SIADH - causes Intracranial – infection, stroke, hemorrhage, tumor, very common in SAH population (69%) Intrathoracic – malignancy, abscess, PNA, effusion, PTX, chest wall deformity Drugs – vasopressin, DDAVP, oxytocin, analgesics, antidepressants, amiodarone, antipsychotics, sulfonylureas, carbamazepine, cyclophosphamide Extracranial tumors – small-cell lung CA, pancreatic CA HIV/AIDS Hereditary – “gain-of-function†V2 receptor mutation Miscellaneous – Guillan-Barre, nausea, stress, pain, acute psychosis Major surgery **** Idiopathic SIADH - pathophysiology ADH-induced water retention Dilutional hyponatremia Volume expansion -> secondary natriuresis Sodium and water loss Potassium loss Result: Euvolemic hyponatremia Reduced serum osmolality Increased urine osmolality Increased urine sodium Laboratory Findings Na < 135 mEq/L Posm < 270 mOsm/kg Uosm > 300 mOsm/kg UNa > 25 mEq/L Low BUN Normal Cr Low uric acid Low albumin SIADH - treatment Treat the underlying cause, if known Fluid Restriction – commonly 800-1000mL/d Correct Na+ deficit – no more than 10mEq/L in 24 hours, 18mEq/L in 48 hours 0.9% NaCl 3% NaCl NaCl enteral tablets – 2-3g TID Add a loop diuretic SIADH – treatment Vasopressin receptor antagonists Promote aquaresis Tolvaptan, conivaptan Vaprisol (Conivaptan) Indicated in euvolemic or hypervolemic hyponatremia Contraindicated in hypovolemic hyponatremia V1a and V2 receptors Causes aquaresis or excretion of free water Demeclocycline or Lithium (diminished collecting tubule response to ADH) Cerebral Salt Wasting Hyponatremia caused by impaired renal tubular function -> inability of kidneys to conserve salt Salt wasting leads to volume depletion Two theories: Impaired sympathetic neur Continue reading >>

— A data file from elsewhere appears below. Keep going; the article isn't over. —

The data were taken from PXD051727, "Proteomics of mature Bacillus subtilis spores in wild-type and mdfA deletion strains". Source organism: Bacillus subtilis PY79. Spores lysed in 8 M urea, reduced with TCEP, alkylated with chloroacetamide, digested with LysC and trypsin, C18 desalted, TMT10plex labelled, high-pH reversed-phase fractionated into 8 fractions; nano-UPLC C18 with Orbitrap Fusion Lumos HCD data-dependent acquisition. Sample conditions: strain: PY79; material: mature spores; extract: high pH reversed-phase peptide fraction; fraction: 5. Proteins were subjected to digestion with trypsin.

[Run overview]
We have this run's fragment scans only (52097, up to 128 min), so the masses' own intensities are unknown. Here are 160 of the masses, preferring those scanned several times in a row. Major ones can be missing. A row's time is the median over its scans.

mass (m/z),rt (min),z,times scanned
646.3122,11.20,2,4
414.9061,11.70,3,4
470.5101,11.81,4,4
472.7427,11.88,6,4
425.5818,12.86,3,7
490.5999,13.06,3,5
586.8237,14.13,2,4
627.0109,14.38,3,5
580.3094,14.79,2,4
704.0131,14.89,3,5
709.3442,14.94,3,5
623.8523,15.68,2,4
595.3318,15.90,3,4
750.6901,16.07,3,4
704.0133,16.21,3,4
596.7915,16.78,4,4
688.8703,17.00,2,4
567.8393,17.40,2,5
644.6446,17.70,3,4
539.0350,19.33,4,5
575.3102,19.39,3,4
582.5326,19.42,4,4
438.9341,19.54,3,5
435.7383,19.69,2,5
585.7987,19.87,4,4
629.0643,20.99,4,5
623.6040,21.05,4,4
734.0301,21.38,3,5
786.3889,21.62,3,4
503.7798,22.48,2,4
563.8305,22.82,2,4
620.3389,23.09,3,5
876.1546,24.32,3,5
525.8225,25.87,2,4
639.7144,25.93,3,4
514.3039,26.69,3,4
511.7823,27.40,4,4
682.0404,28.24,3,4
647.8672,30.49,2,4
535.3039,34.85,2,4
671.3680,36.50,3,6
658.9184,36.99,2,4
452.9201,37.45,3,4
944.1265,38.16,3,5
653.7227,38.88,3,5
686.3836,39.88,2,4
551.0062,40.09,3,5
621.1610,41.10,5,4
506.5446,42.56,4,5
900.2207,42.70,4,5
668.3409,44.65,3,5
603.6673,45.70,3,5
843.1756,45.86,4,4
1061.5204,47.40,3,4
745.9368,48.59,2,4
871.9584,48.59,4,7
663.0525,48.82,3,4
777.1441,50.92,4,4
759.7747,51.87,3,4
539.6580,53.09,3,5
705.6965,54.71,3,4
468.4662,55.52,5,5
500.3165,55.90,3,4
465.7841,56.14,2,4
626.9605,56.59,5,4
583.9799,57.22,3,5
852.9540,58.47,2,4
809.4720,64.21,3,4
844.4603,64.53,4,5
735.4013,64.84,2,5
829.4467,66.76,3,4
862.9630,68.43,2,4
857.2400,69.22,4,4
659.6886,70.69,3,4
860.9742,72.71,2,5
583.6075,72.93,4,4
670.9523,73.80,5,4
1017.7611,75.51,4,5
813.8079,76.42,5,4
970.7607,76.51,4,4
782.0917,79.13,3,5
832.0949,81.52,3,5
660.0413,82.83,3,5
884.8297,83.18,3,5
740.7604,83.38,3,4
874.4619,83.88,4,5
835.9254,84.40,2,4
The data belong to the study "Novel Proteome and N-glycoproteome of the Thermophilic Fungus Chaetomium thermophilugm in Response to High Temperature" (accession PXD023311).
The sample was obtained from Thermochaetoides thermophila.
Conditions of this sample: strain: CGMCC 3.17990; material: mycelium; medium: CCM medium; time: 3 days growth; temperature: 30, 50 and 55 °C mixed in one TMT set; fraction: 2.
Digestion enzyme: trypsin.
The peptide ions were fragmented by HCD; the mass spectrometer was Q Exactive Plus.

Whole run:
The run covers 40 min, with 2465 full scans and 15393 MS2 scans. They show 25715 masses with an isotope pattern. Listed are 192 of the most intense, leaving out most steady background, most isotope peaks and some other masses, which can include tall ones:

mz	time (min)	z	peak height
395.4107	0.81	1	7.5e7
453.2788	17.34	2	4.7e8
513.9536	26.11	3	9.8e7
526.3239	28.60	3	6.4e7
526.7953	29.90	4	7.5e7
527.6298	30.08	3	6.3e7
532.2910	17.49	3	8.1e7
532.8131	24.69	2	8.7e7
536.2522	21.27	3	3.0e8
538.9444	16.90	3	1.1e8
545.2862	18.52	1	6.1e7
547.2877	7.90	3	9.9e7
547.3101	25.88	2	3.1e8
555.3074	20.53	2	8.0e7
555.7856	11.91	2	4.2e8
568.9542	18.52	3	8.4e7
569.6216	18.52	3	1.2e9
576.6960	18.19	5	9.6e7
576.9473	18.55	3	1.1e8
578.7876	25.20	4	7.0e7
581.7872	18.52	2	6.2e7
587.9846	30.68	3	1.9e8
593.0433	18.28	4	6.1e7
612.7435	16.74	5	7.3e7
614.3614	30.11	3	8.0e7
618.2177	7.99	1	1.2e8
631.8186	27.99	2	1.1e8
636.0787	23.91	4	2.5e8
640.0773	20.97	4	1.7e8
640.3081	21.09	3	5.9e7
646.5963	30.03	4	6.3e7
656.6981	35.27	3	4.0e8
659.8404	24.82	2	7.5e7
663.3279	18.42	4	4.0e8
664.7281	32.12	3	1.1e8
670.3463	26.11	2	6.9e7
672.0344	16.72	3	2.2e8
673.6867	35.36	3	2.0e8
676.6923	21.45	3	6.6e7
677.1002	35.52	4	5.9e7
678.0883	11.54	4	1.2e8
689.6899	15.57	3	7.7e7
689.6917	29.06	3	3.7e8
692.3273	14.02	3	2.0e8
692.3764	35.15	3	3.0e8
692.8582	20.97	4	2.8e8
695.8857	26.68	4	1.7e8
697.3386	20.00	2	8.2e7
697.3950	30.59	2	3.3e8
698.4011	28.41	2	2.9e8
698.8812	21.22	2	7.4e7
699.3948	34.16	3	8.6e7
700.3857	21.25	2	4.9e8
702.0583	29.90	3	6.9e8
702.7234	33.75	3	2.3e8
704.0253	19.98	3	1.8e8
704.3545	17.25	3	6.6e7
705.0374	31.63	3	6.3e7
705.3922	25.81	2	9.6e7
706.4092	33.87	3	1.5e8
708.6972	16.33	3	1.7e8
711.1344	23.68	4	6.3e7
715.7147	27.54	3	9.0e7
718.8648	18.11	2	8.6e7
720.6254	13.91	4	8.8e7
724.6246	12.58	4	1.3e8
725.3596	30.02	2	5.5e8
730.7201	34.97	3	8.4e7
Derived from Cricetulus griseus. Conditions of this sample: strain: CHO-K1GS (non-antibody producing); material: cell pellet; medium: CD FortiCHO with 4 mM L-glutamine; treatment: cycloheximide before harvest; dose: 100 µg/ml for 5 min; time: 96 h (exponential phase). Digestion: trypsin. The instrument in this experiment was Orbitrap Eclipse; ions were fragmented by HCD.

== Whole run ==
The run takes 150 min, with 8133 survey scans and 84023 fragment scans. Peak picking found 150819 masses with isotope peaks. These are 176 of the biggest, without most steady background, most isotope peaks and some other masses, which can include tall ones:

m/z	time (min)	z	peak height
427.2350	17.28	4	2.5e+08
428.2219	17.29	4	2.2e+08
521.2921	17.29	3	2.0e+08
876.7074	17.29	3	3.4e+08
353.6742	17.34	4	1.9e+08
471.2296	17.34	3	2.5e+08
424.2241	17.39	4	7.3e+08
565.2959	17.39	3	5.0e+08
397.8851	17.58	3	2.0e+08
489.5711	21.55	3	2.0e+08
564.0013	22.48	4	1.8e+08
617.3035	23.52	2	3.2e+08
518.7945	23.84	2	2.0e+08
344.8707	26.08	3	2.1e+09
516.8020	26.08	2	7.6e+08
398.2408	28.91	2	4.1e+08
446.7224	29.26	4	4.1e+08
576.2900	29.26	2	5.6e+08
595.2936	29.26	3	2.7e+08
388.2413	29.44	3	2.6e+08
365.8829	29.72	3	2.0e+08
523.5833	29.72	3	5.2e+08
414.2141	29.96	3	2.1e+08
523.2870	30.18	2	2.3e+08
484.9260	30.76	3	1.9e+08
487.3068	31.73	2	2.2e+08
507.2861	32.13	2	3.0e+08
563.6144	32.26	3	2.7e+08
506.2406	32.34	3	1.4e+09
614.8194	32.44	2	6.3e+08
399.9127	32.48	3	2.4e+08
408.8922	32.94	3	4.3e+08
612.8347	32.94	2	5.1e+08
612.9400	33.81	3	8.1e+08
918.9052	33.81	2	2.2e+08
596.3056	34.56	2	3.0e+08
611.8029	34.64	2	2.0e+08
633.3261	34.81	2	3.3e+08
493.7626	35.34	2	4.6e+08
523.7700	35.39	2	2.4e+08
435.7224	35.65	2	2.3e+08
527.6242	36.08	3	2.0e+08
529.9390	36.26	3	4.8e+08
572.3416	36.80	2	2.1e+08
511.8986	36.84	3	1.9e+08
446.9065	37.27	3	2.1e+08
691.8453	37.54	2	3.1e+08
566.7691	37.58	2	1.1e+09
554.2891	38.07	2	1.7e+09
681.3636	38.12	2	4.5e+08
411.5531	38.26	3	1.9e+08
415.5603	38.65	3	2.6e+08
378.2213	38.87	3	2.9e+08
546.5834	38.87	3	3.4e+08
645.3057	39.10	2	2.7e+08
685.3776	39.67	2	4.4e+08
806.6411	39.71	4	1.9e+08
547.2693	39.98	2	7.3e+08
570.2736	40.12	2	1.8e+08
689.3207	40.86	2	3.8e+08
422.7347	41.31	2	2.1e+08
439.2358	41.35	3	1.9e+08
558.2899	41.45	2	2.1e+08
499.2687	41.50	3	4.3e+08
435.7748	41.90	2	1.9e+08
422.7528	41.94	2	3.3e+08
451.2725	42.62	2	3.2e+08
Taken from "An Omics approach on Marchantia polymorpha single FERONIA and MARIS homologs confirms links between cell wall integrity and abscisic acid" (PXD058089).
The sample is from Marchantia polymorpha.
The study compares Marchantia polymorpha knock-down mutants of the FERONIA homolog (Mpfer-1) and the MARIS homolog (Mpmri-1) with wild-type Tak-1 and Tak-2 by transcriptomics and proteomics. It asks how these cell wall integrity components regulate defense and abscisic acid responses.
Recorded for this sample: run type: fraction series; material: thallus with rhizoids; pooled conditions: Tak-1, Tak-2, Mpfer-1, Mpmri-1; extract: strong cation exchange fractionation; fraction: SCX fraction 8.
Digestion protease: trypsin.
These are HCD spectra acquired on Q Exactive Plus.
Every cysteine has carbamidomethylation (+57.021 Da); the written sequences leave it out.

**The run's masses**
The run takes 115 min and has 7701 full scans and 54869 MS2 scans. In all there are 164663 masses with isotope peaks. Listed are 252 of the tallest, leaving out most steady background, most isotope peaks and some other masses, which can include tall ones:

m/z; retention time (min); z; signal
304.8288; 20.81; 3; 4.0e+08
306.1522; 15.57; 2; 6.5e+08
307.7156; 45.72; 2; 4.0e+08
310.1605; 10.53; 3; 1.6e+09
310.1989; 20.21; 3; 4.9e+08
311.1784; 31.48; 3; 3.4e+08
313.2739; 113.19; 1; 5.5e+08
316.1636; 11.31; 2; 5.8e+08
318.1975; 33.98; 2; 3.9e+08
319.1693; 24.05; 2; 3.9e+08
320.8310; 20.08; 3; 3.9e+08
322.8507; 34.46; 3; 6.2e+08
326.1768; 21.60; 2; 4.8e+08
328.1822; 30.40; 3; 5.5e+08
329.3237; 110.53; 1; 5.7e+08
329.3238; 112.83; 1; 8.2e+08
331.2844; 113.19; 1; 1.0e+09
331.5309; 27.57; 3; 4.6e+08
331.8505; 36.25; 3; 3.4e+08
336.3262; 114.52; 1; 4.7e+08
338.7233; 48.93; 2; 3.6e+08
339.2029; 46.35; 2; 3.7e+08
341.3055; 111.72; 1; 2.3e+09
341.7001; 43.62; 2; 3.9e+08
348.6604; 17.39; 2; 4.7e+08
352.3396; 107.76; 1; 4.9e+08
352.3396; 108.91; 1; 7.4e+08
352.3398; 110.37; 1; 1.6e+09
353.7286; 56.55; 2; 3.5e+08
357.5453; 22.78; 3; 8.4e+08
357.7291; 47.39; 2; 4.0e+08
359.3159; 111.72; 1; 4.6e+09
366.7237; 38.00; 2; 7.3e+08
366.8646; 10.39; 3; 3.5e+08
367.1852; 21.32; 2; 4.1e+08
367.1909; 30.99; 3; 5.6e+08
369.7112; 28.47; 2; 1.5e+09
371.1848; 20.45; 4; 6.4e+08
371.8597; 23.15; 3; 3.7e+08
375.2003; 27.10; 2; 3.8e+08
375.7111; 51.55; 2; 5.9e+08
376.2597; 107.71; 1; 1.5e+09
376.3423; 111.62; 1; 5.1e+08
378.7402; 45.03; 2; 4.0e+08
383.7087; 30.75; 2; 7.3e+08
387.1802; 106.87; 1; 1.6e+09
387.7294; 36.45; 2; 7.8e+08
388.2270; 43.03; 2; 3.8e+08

Diabetes Insipidus (di) Vs Siadh Syndrome Of Inappropriate Antidiuretic Hormone Nclex Review

Diabetes Insipidus (di) Vs Siadh Syndrome Of Inappropriate Antidiuretic Hormone Nclex Review